By DENISE GRANT
Findlay Council appeared ready at its regular meeting Tuesday to step out of the power struggle between Mayor Lydia Mihalik and Auditor Jim Staschiak over the city’s management of workers’ compensation.
Councilwoman Holly Frische, R-1, wanted council’s Appropriations Committee to gather more information about the two companies vying for city business, but committee members didn’t agree.
Frische also asked that a letter from CompManagement Health Systems, Dublin, the city’s longtime third-party administrator for the Ohio Bureau of Workers’ Compensation, be read into the record. In the letter, company Vice President Mark MaGinn touted his company’s service record with the city and criticized its competitor.
“We feel the institutional knowledge gained through our long partnership has been a tremendous asset to both organizations and contributed significantly to the success of your workers’ compensation program,” MaGinn said. “…We understand the financial pressure public entities face and do not want you to make a decision that could cost your municipality thousands of additional dollars.”
Staschiak favors CompManagement, due to its favorable history with the city.
On Tuesday he repeatedly pressed the committee chairman, Councilman Grant Russel, R-At-Large, to decide whether the Appropriations Committee would hold meetings to screen proposals by the two companies. Staschiak said he needed to know to determine whether to schedule meetings on the issue with the mayor’s office.
But Councilman Tom Shindledecker, R-At-Large, said there was no need for the committee to take up the issue, since the decisions are going to be made “by that side of the aisle,” pointing toward administrators.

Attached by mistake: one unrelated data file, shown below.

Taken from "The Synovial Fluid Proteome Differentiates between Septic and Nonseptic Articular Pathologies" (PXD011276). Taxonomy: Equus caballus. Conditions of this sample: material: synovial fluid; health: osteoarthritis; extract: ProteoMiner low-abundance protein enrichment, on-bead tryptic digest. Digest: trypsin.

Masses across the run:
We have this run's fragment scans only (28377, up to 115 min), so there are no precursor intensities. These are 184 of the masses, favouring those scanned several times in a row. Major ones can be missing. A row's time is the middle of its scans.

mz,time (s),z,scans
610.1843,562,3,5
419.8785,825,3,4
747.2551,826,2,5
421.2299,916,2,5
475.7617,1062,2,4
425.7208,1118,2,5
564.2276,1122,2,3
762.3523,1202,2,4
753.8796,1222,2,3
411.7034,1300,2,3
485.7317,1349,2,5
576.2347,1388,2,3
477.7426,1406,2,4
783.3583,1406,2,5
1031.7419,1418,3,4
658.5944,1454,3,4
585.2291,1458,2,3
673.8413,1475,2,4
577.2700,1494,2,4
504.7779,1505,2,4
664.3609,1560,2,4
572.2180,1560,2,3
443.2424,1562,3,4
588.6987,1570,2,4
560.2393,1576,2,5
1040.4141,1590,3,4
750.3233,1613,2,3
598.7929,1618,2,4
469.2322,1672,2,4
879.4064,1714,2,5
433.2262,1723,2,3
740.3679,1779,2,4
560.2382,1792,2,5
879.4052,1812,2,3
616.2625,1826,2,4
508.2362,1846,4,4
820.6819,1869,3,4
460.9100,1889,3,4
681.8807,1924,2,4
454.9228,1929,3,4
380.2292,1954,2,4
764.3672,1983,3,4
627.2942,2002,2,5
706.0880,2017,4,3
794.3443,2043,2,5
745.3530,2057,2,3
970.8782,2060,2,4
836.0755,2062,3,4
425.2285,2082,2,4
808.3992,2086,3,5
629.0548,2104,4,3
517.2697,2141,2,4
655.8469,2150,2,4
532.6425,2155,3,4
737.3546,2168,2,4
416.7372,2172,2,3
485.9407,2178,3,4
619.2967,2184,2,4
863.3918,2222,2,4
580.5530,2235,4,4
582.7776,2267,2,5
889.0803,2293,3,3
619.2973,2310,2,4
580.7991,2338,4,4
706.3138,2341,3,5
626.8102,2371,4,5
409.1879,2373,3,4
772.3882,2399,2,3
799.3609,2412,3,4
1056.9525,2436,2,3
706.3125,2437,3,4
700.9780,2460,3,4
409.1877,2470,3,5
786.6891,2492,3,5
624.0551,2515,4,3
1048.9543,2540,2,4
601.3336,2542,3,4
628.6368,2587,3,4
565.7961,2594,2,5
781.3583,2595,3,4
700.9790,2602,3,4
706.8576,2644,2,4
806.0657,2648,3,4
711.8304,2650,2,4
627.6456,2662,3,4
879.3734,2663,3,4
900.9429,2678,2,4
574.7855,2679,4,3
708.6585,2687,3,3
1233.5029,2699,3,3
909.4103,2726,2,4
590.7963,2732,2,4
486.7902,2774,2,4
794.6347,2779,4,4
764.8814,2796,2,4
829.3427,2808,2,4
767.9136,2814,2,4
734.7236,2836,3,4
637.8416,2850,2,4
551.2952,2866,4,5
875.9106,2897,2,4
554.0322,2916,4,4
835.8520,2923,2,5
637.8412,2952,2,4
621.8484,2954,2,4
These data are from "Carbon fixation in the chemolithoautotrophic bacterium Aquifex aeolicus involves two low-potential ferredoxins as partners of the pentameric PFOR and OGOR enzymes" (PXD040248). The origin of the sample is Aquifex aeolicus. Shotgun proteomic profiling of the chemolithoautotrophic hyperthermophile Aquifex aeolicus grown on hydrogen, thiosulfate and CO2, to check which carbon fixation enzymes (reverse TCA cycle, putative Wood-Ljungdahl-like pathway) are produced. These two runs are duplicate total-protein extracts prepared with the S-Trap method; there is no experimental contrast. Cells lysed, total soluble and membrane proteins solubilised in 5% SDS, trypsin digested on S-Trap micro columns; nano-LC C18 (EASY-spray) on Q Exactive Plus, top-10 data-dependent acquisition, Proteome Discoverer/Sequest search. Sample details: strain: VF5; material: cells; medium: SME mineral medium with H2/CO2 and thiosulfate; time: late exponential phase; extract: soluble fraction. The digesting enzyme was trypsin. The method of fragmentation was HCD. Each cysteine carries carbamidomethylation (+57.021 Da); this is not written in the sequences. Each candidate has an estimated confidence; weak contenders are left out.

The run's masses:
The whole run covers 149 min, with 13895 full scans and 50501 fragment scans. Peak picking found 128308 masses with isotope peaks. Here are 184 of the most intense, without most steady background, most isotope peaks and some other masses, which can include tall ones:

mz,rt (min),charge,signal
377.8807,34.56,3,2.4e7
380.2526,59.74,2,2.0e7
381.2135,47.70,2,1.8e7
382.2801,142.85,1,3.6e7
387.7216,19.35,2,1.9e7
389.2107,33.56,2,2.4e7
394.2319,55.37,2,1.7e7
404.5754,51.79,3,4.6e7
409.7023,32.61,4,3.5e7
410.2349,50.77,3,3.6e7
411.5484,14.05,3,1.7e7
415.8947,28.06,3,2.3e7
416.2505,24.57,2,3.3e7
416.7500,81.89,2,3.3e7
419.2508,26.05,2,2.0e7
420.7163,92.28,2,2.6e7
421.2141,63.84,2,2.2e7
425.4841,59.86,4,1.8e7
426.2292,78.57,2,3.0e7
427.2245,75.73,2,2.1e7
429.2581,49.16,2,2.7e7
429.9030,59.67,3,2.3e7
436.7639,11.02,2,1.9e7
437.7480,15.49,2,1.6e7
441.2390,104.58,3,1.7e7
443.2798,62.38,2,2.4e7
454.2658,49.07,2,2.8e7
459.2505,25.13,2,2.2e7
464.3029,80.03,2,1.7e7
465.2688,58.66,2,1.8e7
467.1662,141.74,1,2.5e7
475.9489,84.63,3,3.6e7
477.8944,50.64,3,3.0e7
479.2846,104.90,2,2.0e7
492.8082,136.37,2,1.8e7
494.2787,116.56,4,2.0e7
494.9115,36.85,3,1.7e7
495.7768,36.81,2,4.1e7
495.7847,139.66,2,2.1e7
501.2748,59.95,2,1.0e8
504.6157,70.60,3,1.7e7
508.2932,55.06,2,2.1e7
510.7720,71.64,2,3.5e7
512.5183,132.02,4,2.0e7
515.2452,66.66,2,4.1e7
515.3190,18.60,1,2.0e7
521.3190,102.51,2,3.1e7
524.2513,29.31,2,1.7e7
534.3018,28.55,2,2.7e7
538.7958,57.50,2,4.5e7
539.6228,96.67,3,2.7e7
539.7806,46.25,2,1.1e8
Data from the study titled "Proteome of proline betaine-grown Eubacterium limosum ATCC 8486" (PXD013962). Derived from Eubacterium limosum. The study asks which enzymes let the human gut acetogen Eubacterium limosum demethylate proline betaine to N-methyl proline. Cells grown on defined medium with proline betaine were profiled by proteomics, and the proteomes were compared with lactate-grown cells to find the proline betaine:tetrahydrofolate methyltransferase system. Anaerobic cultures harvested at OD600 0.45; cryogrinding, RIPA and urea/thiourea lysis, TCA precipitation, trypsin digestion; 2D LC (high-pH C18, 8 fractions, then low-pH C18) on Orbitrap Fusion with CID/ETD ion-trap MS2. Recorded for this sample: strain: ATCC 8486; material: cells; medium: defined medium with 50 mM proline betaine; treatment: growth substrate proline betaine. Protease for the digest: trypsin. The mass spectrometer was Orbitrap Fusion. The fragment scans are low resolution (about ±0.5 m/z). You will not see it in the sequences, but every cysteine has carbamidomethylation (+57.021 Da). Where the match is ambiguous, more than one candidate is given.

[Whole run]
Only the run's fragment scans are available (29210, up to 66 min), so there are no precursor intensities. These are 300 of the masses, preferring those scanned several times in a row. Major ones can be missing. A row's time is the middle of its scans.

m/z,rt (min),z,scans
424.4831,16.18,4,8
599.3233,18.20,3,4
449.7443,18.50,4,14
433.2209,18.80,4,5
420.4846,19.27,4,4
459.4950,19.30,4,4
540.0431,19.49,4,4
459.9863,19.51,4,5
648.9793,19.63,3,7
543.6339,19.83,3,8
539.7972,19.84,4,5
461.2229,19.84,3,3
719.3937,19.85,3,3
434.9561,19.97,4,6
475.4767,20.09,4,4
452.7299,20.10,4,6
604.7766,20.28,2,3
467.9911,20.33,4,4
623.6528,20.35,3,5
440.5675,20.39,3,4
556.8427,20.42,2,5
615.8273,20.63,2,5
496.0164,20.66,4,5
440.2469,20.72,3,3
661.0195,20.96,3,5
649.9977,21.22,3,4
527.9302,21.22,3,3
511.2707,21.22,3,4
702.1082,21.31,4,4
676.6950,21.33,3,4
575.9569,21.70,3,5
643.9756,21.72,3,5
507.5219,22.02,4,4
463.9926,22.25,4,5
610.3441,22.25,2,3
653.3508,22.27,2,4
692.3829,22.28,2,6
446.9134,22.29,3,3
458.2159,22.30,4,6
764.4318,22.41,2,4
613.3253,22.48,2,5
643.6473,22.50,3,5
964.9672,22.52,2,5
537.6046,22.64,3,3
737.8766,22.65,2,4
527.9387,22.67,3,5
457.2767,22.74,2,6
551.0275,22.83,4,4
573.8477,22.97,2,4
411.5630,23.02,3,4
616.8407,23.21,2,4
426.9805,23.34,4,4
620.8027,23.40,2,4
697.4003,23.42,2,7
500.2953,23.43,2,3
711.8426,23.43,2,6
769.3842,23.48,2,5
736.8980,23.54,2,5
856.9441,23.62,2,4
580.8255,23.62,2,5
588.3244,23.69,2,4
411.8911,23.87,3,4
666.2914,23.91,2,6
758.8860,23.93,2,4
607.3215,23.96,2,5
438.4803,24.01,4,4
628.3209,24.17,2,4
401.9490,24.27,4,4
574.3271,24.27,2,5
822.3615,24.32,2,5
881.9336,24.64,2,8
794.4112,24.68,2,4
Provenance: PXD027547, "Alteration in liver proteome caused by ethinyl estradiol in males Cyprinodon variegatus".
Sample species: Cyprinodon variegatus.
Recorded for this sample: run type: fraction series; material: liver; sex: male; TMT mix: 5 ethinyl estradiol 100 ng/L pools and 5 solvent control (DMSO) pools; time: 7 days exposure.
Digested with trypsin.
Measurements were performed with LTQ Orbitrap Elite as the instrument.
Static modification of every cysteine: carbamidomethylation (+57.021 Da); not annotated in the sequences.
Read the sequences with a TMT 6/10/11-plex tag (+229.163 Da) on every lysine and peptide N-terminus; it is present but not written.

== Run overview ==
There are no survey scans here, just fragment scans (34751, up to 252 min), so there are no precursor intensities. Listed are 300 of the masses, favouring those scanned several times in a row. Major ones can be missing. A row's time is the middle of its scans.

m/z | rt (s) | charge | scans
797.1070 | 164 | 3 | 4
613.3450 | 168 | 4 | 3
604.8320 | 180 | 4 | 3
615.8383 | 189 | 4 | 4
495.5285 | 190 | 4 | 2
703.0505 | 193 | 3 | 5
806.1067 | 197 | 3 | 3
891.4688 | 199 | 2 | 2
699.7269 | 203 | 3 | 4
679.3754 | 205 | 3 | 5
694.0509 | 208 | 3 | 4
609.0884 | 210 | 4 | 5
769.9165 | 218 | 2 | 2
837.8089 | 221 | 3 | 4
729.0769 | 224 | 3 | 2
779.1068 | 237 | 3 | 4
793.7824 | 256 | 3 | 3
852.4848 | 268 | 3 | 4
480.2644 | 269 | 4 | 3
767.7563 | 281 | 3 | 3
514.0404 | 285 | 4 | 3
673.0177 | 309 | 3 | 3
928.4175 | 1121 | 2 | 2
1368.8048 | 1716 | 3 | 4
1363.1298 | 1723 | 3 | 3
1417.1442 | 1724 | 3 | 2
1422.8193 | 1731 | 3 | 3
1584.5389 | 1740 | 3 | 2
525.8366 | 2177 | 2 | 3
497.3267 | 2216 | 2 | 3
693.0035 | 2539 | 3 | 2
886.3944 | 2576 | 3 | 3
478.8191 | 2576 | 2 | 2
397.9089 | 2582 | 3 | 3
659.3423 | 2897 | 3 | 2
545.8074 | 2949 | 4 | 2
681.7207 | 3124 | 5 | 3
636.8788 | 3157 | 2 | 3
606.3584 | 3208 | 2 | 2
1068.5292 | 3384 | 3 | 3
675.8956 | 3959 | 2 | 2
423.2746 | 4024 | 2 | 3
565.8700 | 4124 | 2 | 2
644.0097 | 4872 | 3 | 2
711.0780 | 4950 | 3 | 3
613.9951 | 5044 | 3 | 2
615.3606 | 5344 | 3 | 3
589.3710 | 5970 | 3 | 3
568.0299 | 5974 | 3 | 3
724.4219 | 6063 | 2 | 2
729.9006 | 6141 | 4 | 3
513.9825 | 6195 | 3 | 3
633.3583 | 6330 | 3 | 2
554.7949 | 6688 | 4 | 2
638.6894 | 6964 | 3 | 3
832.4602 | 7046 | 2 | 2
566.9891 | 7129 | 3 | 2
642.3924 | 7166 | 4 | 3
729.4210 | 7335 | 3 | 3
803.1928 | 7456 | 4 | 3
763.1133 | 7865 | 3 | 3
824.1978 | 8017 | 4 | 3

Shindledecker serves on the Appropriations Committee with Russel and council members John Harrington, R-5, Dina Ostrander, R-3, and Jeff Wobser, R-At-Large.
On Tuesday, Wobser questioned whether Mihalik and Staschiak had already met on the issue, and if any progress was made.
“As one elected official to two other elected officials, get this done,” Wobser said.
At least part of the decision has already been made by Mihalik.
Staschiak was authorized by council at its April 17 meeting to enter into a group plan contract with the Ohio Municipal League, a nonprofit group based in Columbus that serves the interests of municipalities.
The league currently contracts with CompManagement as its third-party administrator for workers’ compensation, but announced in late May that it was switching providers and would instead contract with CareWorksComp, a newly formed company, also based in Dublin. The change becomes effective Jan. 1.
By that time, Staschiak had already contracted with CompManagement and paid a $6,000 fee.
Mihalik then overrode Staschiak’s decision with the Bureau of Workers’ Compensation and went with the league’s new choice.
With the deadline to declare providers now past, CareWorksComp will remain the city’s provider until the next enrollment opening in two years.
Law Director Don Rasmussen has said the mayor, acting as the city’s “contracting officer,” had the authority to make the change.
On Tuesday, Mihalik said her administration doesn’t receive the communications it wants from CompManagement or the auditor’s office. And, she said much of the success being claimed by CompManagement, including the lower rates, is based on the city’s own “culture of safety.”
She also questioned the accuracy of other statements made by MaGinn in the letter.
Mihalik also wants to transfer some of the city’s workers’ compensation duties from the auditor’s office to the city’s human resources department, but that would require the cooperation of the auditor’s office.